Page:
top of page

Internalized Homophobia

The other day I saw something that said “Dear Gays, please start being nice to guys you are not attracted to.” This hit me so hard. I don’t know if this applies to every gay man out of there but I remember when I was getting ready to come out of the closet. I was so ready to finally find myself a boyfriend. I was 17 years old turning 18. However, I was severely overweight and severely unaware of the additional torment I was about to suffer that I thought I freed myself of once I decided to live in my truth and stop running from homophobic straight men. This my friends is internalized homophobia.

Internalized homophobia presents itself in several ways. Internalized homophobia can show up looking like:

• Denying your sexual orientation to yourself and others.

• Altering or changing your sexual orientation.

• Feeling not good enough.

• Obsessive thinking or compulsive behaviors.

• Under-achievement or even over-achievement to bargain for acceptance.

• Low self-esteem or negative body image.

• Disdain for open members of the LGBT community.

• Denial that homophobia, heterosexism, biphobia or sexism are serious social problems.

• Contempt for those that are not like ourselves or contempt for those who seem like ourselves. Sometimes distancing by engaging in homophobic behaviors – ridicule, harassment, verbal or physical attacks on other LGB people.

• Projection of prejudice onto other target groups.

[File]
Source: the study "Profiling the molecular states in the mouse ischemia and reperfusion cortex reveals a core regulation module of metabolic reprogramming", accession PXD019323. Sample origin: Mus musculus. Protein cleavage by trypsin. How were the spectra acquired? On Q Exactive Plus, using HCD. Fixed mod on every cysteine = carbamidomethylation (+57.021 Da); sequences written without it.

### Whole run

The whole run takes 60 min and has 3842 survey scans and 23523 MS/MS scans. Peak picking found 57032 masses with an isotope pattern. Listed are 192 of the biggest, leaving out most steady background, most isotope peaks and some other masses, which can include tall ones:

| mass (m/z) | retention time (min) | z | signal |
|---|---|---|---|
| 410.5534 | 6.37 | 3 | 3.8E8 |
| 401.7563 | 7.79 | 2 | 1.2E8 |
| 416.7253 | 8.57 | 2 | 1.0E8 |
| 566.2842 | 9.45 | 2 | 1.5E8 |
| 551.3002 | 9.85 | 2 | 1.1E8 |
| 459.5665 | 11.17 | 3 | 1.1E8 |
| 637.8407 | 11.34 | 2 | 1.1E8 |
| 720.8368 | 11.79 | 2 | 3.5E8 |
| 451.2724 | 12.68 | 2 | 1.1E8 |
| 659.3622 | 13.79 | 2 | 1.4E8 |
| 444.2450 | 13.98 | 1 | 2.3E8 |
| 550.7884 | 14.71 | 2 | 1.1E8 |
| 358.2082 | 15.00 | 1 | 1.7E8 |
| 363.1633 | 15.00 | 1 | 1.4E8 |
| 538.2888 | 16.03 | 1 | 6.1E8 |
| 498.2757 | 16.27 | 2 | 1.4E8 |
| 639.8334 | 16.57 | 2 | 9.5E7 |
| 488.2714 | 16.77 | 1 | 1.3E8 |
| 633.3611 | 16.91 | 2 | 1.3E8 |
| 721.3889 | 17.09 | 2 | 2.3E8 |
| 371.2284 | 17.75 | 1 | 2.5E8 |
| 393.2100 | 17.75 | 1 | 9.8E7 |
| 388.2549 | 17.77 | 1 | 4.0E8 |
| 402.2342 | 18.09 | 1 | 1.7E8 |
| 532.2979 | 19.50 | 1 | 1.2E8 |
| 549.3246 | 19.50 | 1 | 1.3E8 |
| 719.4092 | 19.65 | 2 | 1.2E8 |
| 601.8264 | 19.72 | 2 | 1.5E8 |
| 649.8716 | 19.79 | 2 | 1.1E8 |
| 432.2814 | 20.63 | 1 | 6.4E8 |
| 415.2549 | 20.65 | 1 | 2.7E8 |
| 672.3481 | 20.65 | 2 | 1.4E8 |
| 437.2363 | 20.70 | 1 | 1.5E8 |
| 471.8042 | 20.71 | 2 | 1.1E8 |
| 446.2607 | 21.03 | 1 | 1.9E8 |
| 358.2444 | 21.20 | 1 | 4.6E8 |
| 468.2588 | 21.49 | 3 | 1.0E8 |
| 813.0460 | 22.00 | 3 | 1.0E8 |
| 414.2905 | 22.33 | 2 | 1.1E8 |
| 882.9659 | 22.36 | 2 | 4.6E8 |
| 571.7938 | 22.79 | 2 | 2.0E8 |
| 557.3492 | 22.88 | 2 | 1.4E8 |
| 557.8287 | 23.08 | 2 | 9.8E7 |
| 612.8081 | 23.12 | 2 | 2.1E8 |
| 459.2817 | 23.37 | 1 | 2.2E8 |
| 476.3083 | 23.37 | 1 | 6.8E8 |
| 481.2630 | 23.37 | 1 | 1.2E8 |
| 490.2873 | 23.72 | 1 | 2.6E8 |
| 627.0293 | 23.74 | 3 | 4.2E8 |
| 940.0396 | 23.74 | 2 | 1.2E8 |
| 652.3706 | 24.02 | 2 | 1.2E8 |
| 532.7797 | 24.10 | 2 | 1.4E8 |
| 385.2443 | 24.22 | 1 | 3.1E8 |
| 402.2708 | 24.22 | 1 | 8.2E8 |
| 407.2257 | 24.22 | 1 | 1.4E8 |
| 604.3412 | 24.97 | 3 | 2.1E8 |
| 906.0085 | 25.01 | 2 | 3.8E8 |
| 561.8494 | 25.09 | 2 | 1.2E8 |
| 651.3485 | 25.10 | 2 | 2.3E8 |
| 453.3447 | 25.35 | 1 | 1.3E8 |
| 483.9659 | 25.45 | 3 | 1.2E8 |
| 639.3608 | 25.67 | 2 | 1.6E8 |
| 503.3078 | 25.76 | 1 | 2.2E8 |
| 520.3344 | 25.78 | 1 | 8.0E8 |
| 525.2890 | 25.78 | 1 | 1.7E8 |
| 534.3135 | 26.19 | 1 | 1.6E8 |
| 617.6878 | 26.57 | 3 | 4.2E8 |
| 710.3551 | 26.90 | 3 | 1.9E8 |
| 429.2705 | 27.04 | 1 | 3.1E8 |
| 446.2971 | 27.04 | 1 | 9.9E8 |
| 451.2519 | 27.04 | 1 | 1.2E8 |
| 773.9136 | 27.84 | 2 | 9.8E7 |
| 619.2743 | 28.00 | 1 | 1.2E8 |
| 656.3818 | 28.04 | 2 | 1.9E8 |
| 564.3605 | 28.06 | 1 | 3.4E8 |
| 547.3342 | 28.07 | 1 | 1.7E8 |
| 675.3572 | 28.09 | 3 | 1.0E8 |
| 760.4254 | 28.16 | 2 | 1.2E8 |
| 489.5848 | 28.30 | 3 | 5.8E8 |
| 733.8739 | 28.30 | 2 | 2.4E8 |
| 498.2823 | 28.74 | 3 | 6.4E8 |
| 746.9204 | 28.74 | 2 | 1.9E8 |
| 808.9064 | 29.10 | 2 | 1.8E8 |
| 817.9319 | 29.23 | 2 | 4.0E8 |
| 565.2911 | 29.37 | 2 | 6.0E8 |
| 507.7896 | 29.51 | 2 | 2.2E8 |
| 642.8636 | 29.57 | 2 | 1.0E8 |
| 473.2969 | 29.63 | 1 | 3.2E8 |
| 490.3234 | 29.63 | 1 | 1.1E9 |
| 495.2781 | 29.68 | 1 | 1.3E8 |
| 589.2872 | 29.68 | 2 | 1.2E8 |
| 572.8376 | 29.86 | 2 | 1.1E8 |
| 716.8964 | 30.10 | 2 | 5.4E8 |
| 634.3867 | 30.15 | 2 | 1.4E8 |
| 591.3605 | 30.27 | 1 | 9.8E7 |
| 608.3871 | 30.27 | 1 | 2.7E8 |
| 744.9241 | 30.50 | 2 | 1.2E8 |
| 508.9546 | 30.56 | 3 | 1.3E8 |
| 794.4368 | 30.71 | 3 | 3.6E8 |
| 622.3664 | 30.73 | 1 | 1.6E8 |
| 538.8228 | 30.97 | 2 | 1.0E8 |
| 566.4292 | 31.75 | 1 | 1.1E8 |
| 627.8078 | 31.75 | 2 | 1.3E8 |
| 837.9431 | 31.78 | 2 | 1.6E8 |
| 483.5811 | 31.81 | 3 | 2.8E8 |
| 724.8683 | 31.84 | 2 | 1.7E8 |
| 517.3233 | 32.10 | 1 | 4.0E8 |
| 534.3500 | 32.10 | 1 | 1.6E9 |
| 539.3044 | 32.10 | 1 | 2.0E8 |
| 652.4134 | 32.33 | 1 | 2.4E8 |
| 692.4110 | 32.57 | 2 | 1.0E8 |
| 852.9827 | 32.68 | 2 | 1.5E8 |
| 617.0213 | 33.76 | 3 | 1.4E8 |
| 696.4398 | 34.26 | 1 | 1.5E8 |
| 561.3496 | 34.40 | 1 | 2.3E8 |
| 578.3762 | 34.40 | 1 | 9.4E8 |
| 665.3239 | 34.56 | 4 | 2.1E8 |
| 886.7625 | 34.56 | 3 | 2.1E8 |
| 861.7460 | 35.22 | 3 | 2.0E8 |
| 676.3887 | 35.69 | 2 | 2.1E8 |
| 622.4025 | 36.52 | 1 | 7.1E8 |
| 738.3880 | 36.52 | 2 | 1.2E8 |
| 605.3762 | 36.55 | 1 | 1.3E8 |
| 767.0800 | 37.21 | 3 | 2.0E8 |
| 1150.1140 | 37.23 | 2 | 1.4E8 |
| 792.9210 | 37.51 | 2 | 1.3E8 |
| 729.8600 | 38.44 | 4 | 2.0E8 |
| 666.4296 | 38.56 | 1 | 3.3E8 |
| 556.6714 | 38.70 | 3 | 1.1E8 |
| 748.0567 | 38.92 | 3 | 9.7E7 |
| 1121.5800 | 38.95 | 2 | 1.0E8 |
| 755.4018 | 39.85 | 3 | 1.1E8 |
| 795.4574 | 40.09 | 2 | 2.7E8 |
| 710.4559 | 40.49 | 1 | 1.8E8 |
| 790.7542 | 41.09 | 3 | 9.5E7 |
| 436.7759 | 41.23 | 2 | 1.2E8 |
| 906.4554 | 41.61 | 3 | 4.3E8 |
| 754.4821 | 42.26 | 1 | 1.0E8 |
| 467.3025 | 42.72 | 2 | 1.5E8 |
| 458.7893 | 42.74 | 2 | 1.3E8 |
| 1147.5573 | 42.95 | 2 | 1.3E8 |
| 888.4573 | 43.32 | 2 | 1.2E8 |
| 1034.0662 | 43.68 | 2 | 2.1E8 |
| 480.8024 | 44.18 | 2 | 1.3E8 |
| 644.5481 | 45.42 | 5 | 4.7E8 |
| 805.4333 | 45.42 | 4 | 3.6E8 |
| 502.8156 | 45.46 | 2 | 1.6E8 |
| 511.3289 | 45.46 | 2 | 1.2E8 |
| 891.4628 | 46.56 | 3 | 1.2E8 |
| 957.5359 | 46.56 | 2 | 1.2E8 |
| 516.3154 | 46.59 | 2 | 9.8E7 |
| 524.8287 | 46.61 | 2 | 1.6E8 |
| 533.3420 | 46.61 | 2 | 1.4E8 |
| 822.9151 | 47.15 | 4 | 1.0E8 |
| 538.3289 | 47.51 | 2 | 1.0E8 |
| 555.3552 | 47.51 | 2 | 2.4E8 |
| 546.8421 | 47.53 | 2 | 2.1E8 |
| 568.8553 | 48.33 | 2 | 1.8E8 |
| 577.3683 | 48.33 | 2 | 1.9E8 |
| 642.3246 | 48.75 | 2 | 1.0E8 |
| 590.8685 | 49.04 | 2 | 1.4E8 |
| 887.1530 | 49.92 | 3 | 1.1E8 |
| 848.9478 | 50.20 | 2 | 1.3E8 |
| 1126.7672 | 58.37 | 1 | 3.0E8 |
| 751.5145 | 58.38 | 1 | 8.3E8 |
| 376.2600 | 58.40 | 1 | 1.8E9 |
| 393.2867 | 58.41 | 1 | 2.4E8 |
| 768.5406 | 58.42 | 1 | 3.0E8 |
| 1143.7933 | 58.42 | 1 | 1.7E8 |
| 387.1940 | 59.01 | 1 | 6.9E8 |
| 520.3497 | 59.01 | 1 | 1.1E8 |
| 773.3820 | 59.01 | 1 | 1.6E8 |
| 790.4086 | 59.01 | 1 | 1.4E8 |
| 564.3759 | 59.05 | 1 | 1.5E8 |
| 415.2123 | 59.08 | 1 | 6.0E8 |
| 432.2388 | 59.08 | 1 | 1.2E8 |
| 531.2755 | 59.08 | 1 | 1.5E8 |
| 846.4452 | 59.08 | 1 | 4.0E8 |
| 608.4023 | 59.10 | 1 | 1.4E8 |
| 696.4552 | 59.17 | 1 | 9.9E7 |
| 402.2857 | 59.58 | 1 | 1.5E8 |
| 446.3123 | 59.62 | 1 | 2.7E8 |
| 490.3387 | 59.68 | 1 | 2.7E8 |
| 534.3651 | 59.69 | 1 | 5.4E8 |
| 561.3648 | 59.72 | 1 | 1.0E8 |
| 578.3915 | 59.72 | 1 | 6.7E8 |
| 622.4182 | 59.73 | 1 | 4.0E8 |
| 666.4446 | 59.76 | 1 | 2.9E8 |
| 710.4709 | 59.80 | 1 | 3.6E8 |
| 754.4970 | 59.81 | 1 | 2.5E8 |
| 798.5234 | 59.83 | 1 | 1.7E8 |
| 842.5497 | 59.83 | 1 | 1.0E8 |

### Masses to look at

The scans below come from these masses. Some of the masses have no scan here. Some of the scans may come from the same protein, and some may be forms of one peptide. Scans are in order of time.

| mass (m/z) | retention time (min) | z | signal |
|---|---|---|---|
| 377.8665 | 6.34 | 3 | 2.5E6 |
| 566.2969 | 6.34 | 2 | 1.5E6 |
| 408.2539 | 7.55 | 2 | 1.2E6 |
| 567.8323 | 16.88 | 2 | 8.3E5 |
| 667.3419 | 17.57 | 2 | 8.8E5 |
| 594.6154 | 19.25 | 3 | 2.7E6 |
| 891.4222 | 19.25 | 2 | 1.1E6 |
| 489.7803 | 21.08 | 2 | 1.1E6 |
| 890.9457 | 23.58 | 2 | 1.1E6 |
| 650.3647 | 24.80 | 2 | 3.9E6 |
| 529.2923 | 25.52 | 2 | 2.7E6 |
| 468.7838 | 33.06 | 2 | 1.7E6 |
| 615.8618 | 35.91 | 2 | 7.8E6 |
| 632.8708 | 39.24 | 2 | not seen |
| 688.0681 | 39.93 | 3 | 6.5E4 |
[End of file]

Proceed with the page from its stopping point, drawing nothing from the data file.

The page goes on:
• Entering abusive relationships.

• Attempts to pass as heterosexual.

• Increased fear and withdrawal from loved ones.

• Shame or depression; defensiveness; anger or bitterness.

• Inability to be productive at work or school.

• Constant self-monitoring of one’s behaviors, mannerisms, beliefs, and ideas.

• Clowning as a way of acting out society’s negative stereotypes.

• Mistrust and destructive criticism of LGBT community leaders.

• Reluctance to be around or have concern for children for fear of being seen as a pedophile.

• Unsafe sexual practices and other destructive risk-taking behaviors

• Separating sex and love, or fear of intimacy. Sometimes low or lack of sexual drive or celibacy.

• Substance abuse, including drink and drugs.

• Thinking about suicide, attempting suicide, death by suicide.

I took this list from The Rainbow Project. There are a few behaviors that I would like to add to this list that I see often in the gay community which include: rejecting feminine behaviors, body shaming, bottom shaming, and alienating/excluding others. Objectively, one would think that a group of people that face shame and ridicule most of their early lives would be able to create a community that is open and safe but unfortunately that is not the case. In cities that attract large gay demographic populations, these internalized homophobic behaviors are vastly common and it’s unfortunate.

But why? I am if you ask other gay men, they might answer that has to do with heightened sexualized behavior. And yes, that can be part of it. The other part of it? Trauma. The trauma response of protection. I am sure we all heard the quote by now “hurt people hurt people”. Well, this is at play here. This is a matter of let me ridicule you because I have been hurt or let me get you before you get me. And this is where we can do better.

It is tough because for my especially my generation and those before me there have not been a lot of role models for gay men and gay relationships. But what is amazing is that we are witnessing these shifts now. Most of us had to learn the rules ourselves and see what works and what doesn’t work. And some of us still lack the self-awareness to know what is going on and are deeply instilled in a victim mentality. Let this stop today.

So, my ask is that you look really hard at how you show up in the world and if you like leave me a comment below. Or if you need my help, contact me, and let’s combat this together.

26 views0 comments

Recent Posts

See All


bottom of page